Burning Bright, by John Browning. A large number of robots are used to work in the radiation-saturated environment within nuclear power plants. The internal mental processes of these robots are not well understood, hence, no robots are allowed outside of the power plants–it is feared that robot armies could be raised on behalf of hostile powers, or even that robots themselves will become rivals of humans for control of the planet. So robots are given no knowledge of the world outside of power plants, no knowledge of anything except their duty of obedience to humans. And whenever a robot becomes too worn-out to be of any continued usefulness, it is scrapped–and its brain are dissolved in acid.
One day, a robot facing its doom is found to have a molded plastic star in its hands–apparently a religious object.
Though Dreamers, Die, Lester del Rey. Following the outbreak of a plague which looks like it may destroy all human life on earth, a starship is launched. A small group of humans, who must be kept in suspended animation because of the great length of the journey to a habitable planet, is assisted by a crew of robots. When the principal human character, Jorgan, is awakened by a robot, he assumes that the ship must be nearing its destination. It is, but the news is grim. All of the other humans on board have died–Jorgen, for some reason, seems to be immune to the plague, at least so far. And among those who did not survive Anna Holt, the only woman.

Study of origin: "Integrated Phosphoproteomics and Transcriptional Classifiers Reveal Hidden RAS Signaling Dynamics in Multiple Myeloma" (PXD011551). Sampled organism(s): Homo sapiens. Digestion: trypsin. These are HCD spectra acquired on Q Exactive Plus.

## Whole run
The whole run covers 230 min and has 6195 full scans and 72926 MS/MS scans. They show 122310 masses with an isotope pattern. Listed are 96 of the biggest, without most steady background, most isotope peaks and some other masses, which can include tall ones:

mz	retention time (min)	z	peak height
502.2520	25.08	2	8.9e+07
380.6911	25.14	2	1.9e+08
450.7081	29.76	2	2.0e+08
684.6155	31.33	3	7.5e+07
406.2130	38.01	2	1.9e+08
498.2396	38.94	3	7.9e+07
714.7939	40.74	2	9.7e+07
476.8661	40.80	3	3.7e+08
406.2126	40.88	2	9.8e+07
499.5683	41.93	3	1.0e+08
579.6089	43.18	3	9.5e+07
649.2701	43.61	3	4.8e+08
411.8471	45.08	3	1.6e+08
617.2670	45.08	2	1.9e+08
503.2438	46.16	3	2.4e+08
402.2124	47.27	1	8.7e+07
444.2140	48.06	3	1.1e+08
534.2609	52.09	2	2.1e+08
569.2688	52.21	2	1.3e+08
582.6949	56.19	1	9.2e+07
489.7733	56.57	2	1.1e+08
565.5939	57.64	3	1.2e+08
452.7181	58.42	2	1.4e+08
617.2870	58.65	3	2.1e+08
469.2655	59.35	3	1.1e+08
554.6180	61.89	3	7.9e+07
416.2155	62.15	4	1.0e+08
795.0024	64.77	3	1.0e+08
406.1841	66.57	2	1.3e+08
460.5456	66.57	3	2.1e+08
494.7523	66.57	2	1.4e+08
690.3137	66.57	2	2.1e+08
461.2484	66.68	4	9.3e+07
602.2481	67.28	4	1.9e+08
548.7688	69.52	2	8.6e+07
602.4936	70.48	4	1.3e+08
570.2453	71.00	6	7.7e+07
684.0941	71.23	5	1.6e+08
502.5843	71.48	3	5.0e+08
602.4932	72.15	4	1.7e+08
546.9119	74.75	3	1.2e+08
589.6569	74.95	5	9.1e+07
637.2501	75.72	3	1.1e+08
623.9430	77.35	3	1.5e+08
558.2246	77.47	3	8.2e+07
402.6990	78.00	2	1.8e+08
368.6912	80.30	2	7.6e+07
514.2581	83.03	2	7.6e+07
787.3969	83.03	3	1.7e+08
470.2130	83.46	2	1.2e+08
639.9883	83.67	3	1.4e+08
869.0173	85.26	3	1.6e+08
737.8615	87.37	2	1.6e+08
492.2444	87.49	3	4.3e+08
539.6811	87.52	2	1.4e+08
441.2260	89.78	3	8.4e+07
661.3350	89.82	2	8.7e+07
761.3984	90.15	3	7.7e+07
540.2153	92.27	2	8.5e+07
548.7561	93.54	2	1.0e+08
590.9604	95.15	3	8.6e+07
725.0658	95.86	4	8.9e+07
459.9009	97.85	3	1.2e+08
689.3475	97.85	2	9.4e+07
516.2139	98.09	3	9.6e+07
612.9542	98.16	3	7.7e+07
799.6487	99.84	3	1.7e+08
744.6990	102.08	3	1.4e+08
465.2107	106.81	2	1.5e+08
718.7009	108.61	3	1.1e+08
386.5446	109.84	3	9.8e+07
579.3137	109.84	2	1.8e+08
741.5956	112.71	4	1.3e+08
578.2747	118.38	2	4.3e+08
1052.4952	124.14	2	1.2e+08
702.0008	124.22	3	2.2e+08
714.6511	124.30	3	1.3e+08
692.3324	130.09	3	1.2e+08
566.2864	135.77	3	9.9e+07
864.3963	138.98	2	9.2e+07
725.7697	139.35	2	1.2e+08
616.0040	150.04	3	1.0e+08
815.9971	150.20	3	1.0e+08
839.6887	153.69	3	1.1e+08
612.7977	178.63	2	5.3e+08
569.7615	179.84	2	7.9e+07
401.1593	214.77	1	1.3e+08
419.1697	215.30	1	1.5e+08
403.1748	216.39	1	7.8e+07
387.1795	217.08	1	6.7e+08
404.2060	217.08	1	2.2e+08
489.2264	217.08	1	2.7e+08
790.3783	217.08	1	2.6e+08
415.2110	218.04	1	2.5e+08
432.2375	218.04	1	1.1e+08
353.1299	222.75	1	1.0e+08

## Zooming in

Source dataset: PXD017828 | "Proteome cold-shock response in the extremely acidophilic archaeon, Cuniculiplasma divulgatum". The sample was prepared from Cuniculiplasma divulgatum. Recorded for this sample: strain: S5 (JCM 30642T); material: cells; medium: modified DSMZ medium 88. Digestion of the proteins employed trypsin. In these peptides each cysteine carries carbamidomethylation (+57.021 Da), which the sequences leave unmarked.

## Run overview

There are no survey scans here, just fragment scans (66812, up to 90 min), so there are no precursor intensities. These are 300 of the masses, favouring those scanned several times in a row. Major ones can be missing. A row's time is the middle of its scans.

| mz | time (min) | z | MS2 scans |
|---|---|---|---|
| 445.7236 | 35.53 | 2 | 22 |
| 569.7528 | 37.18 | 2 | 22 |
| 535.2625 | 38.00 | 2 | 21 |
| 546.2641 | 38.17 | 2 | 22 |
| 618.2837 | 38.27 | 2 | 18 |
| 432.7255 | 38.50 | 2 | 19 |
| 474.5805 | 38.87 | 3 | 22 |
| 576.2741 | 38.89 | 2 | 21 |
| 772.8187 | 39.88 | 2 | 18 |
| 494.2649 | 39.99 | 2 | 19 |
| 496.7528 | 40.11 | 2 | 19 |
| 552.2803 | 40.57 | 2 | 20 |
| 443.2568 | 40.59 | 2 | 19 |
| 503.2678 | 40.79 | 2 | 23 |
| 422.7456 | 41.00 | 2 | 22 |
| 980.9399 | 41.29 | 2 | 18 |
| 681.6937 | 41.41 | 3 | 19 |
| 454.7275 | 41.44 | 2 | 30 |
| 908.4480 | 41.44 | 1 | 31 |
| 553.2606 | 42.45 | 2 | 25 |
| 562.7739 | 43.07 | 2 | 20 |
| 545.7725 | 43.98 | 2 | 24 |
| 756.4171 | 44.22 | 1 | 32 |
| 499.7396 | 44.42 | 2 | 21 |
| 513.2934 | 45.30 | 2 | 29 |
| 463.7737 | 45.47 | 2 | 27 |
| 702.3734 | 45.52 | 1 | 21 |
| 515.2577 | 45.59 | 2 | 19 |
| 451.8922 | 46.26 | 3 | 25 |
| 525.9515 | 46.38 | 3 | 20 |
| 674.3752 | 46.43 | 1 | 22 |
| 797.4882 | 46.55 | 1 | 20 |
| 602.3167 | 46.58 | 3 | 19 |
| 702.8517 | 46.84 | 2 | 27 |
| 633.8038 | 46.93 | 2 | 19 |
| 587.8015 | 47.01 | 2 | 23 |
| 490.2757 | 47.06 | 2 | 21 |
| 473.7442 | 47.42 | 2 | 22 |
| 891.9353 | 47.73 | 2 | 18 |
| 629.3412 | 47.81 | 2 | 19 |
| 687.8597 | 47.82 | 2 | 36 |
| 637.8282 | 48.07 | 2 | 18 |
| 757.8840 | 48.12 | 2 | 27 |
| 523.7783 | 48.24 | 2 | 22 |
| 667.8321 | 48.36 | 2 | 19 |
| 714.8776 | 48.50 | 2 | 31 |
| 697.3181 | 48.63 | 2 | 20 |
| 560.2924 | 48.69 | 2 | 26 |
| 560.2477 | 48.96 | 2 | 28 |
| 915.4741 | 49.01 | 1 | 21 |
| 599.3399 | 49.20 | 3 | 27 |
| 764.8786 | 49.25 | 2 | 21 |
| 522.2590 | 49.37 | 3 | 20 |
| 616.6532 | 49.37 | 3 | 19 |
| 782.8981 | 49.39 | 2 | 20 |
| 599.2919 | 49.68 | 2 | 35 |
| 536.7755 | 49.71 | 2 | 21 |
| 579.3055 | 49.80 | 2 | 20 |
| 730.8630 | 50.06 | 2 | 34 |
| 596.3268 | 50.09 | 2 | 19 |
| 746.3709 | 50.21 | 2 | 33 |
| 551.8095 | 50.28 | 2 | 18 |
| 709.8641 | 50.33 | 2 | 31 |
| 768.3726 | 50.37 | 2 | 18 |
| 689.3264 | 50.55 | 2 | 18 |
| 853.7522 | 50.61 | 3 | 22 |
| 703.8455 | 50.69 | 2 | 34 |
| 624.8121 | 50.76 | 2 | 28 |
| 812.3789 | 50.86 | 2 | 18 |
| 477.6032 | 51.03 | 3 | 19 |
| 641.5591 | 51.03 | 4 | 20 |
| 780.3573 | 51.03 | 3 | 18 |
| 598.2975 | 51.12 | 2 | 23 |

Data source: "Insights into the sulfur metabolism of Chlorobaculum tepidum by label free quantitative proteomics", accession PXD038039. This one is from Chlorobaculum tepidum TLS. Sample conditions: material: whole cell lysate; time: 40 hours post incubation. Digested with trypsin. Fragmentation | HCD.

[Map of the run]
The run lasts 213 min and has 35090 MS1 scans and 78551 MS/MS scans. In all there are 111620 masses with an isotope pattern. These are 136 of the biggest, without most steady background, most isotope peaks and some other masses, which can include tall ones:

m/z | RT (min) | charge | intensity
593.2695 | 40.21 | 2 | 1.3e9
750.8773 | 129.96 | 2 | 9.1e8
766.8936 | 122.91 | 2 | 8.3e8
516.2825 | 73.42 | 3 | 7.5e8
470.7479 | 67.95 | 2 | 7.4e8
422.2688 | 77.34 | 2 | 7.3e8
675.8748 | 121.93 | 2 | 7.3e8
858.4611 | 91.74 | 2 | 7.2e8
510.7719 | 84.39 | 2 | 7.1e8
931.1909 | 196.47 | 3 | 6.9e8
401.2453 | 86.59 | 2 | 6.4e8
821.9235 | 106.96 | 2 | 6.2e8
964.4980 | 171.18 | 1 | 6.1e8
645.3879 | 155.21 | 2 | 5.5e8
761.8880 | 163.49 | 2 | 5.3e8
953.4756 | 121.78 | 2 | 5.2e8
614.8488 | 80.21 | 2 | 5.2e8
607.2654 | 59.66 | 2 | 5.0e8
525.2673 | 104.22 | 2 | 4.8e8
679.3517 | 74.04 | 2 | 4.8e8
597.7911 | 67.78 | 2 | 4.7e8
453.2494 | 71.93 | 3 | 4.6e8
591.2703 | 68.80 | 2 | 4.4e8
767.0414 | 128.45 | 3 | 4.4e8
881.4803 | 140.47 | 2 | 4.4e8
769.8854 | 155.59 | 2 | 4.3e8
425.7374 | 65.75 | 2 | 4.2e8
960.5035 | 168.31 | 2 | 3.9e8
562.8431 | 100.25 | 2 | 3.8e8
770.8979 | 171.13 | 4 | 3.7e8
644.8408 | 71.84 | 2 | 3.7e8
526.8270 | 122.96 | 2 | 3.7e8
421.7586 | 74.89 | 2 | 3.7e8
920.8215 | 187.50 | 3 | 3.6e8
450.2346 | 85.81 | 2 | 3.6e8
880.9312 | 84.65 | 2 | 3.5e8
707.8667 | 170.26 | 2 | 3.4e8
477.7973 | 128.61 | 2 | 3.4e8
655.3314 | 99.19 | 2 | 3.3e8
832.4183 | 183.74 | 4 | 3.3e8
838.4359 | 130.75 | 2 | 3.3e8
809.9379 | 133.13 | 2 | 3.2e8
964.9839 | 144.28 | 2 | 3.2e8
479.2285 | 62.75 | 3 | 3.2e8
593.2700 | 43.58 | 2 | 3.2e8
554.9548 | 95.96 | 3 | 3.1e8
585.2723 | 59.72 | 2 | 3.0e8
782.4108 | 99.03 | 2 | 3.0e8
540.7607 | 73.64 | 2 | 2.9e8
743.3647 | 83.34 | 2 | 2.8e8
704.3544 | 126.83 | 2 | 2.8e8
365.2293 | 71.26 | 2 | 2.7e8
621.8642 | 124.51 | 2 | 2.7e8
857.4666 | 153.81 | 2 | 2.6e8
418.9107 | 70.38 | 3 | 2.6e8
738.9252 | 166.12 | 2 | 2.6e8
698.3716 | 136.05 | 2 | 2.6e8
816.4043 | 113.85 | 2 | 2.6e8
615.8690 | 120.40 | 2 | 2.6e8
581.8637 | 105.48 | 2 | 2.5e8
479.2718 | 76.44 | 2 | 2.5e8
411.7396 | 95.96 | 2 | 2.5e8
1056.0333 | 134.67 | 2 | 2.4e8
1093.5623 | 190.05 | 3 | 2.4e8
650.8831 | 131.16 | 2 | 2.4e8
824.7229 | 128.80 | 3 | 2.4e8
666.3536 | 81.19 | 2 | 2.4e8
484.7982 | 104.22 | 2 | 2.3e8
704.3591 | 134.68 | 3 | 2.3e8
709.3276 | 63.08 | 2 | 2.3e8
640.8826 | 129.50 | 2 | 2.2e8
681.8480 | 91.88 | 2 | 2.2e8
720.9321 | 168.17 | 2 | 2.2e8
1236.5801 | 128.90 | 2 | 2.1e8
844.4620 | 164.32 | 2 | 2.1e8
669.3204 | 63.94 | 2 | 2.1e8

If it had been Anna Holt who had survived, Jorgen reflects, she could have continued the human race by using the frozen sperm that has been stored. “So it took the girl! It took the girl, Five, when it could half left her and chosen me…The gods had to leave one uselessly immune man to make their irony complete it seems! Immune”
“No, master,” the robot replies. The disease as been greatly slowed in the case of Jorgen, but it will get him in the end–maybe after thirty years.
“Immunity or delay, what difference now? What happens to all our dreams when the last dreamer dies, Five? Or maybe it’s the other way around.”
All the dreams of a thousand generations of men had been concentrated into Anna Holt, he reflects, and were gone with her. The ship lands on the new world, and it appears to be perfect for humans. “It had to be perfect, Five,” he said, not bitterly, but in numbed fatalism. “Without that, the joke would have been flat.”